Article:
Categories: Retail

Social Distancing Could Open Up New Ways To Sell

With a need for social distancing in the coronavirus era, businesses are seeking ways to restrict traffic through appointment-based systems for physical retail. GlobalData Managing Director and Retail Analyst Neil Saunders said in an NRF blog post that the situation provides an opportunity to experiment with new ways of selling.

Saunders cited the example of the popular Chinese retailer Suning, which opened a retail location in April where a “virtual shelf” displays products that shoppers can purchase via a smart screen. He also said that Sainsbury’s, a British supermarket company, rolled out its SmartShop concept that lets shoppers scan items and pay through dedicated checkouts, which removes the requirement to interact with workers at cash registers.

Saunders said, “Not only do these processes help maintain distance, they also increase efficiency and speed within stores, which helps improve productivity — something that is vital when the bottom line is under so much pressure. Most retailers will be reviewing what space they need going forward.”

In addition, Saunders pointed out that a number of retailers have been “nimble” in tapping into social media to work with customers. Lin Qingxuan, a Chinese cosmetics merchant, has had its beauty advisors from shuttered retail locations fulfill the role of online influencers, harnessing social media platforms like WeChat to work with shoppers. And JD.com and Meituan Dianping are using self-driving vehicles for deliveries.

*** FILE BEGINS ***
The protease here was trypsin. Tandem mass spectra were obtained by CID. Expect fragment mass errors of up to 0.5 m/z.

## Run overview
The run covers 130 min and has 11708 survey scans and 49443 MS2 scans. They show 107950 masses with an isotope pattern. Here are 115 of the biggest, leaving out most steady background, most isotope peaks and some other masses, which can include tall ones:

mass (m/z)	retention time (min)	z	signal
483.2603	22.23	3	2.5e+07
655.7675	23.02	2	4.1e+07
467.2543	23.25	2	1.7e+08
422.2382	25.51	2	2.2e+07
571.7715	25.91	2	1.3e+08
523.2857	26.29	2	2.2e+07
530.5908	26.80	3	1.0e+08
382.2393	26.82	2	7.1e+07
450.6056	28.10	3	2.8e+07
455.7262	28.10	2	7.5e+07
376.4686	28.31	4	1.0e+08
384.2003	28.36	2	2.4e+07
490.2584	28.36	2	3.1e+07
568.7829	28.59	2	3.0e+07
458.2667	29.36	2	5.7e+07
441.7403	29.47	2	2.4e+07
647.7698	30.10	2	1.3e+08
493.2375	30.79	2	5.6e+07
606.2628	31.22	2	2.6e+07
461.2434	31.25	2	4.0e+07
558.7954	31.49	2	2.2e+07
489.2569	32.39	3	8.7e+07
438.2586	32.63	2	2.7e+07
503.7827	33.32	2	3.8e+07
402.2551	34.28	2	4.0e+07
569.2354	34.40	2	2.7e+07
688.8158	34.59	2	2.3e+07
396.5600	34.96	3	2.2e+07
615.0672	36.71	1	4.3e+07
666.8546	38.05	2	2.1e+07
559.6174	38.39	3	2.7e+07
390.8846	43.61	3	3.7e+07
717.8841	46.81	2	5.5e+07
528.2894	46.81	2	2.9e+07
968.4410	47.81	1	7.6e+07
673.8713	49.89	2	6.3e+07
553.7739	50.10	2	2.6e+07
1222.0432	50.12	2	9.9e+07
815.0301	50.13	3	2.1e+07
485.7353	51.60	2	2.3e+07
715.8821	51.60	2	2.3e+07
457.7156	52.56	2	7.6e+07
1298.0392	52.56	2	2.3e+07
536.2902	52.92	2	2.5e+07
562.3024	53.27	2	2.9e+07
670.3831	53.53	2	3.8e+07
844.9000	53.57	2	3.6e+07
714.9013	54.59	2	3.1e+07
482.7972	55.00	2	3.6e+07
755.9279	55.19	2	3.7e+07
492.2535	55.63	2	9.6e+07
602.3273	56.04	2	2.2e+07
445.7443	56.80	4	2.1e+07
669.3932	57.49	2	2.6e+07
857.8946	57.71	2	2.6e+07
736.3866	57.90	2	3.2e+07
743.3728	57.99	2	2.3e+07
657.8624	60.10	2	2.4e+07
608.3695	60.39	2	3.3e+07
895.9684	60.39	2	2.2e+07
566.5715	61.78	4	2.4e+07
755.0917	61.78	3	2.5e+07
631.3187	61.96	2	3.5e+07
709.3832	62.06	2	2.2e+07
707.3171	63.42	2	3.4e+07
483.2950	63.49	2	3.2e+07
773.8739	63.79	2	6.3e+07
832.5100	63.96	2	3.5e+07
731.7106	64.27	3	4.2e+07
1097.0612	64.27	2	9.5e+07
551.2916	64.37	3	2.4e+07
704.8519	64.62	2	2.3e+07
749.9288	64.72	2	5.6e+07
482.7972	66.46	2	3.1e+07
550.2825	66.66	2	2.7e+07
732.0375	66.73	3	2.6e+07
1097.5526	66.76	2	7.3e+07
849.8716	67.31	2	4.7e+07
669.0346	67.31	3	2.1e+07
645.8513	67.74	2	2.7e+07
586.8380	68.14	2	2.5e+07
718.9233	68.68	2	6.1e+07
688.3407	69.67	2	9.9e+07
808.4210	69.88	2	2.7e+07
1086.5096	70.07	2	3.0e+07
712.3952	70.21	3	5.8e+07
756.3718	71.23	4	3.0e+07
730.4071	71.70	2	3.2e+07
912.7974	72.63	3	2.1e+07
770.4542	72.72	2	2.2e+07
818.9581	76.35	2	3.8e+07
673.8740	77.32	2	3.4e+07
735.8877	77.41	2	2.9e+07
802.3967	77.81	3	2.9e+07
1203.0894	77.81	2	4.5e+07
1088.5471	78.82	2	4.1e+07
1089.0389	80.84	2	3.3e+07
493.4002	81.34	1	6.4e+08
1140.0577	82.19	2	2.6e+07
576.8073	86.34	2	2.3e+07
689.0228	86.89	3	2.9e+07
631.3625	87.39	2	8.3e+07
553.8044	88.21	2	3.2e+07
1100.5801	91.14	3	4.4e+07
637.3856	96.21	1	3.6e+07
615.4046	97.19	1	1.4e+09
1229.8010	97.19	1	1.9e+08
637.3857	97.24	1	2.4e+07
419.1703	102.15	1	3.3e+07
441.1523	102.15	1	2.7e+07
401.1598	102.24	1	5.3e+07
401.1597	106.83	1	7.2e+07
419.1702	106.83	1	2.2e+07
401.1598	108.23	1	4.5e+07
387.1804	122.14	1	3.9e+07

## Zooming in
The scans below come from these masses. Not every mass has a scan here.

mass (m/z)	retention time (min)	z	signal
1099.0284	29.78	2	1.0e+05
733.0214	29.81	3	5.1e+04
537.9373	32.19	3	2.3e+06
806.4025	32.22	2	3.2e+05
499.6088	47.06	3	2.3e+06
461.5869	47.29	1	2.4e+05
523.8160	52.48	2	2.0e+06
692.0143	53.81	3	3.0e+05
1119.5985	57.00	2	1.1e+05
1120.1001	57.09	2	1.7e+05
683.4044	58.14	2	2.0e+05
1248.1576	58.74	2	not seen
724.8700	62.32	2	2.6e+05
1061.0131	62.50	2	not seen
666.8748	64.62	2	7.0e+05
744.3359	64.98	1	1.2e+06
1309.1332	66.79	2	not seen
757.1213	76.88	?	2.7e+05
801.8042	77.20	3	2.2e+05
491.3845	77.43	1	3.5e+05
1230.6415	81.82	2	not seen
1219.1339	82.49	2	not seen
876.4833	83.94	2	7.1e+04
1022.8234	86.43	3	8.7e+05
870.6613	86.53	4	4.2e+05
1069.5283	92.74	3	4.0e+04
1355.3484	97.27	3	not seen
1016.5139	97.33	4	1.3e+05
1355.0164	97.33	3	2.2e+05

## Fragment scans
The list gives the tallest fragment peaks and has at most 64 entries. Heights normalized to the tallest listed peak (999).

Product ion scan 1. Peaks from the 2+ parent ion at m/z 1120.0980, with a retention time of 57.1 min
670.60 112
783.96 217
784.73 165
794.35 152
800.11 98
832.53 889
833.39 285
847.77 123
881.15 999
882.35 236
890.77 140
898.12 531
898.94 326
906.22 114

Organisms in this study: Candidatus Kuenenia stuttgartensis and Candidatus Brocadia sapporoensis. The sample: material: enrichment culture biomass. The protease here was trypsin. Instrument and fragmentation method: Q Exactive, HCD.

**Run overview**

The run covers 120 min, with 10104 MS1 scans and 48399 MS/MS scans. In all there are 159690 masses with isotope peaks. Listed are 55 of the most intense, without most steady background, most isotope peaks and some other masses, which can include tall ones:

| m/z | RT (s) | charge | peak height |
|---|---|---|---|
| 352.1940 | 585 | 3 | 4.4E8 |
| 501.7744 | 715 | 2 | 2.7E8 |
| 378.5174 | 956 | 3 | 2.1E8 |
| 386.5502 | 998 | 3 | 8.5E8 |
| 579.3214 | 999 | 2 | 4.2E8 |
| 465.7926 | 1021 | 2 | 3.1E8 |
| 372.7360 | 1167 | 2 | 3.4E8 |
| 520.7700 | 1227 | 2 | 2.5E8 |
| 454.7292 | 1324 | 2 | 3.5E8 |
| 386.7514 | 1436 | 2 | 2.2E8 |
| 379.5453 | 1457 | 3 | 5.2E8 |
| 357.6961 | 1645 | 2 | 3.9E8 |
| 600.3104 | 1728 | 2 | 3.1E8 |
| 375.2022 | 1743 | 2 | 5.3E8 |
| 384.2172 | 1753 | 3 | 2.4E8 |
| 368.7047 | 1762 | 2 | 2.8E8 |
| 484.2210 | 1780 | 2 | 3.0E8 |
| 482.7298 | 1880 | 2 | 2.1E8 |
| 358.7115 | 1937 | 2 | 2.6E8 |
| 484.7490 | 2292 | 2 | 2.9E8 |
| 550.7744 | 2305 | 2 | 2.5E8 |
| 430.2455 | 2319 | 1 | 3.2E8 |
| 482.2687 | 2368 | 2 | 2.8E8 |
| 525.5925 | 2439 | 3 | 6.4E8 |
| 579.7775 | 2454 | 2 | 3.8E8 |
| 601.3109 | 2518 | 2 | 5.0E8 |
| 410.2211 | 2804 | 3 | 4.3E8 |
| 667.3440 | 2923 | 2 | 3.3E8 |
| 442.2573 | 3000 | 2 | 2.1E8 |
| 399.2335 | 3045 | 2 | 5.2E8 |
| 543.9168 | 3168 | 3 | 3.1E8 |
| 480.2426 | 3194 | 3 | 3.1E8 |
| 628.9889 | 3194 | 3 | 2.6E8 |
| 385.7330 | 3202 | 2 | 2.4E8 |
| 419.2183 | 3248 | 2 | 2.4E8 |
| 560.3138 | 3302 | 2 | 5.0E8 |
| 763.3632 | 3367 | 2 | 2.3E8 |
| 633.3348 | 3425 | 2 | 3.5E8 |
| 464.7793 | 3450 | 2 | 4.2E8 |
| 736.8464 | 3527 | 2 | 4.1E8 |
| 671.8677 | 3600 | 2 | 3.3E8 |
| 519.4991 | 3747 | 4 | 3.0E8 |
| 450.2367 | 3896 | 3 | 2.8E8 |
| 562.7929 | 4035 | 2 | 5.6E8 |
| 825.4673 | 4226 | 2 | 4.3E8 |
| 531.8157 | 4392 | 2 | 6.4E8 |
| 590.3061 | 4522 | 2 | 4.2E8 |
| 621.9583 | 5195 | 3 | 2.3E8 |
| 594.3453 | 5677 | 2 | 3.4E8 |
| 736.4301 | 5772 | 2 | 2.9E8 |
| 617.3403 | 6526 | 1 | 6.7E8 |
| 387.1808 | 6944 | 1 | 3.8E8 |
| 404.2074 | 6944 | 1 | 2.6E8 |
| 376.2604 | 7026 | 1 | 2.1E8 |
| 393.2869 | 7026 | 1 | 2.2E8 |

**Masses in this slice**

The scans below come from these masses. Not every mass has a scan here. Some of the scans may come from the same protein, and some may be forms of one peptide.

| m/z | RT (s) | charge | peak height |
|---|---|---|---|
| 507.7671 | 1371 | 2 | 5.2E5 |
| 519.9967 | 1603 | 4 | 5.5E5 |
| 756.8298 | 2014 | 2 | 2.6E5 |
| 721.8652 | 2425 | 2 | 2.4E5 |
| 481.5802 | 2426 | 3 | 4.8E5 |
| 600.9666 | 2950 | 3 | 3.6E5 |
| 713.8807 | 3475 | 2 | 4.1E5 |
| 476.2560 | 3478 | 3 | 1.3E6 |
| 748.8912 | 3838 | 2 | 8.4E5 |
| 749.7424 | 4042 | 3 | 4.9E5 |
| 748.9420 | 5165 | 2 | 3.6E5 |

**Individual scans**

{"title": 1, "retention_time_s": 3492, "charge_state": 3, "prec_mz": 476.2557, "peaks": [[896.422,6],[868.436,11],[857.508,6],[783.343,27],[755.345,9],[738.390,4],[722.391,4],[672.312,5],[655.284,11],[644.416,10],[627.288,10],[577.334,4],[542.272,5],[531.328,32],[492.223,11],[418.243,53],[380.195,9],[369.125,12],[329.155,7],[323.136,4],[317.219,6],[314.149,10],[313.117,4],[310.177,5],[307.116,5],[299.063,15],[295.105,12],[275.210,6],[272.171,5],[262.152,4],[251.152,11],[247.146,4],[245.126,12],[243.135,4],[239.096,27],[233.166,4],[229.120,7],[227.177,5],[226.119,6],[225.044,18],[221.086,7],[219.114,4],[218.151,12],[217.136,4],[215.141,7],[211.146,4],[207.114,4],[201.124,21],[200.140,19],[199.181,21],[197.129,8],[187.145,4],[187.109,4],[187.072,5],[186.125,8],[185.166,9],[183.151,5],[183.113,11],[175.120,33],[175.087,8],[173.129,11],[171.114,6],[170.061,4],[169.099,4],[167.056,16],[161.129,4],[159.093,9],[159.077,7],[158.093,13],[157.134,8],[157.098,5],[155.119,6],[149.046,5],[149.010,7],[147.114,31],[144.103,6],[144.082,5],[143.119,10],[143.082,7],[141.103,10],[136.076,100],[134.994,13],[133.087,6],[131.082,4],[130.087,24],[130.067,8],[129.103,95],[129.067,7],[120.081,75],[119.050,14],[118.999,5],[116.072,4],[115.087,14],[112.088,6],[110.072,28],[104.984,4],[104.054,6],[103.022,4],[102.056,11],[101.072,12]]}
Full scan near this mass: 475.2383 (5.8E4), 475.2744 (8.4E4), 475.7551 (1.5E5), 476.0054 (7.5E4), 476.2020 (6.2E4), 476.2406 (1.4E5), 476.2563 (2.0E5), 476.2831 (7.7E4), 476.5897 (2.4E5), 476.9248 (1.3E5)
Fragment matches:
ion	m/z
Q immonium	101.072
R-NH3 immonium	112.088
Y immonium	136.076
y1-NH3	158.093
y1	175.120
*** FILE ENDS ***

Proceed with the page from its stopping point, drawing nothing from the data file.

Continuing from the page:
In March, news surfaced that a feature on Open Table, the restaurant reservation platform, will let individuals reserve grocery shopping times in the same manner that they reserve times at an eatery. The new feature will let users select from different time slots or become part of a waiting list at a company that is working with OpenTable. As of a March report, seven companies were using the feature.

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New PYMNTS Report: Preventing Financial Crimes Playbook – July 2020

Call it the great tug-of-war. Fraudsters are teaming up to form elaborate rings that work in sync to launch account takeovers. Chris Tremont, EVP at Radius Bank, tells PYMNTS that financial institutions (FIs) can beat such highly organized fraudsters at their own game. In the July 2020 Preventing Financial Crimes Playbook, Tremont lays out how.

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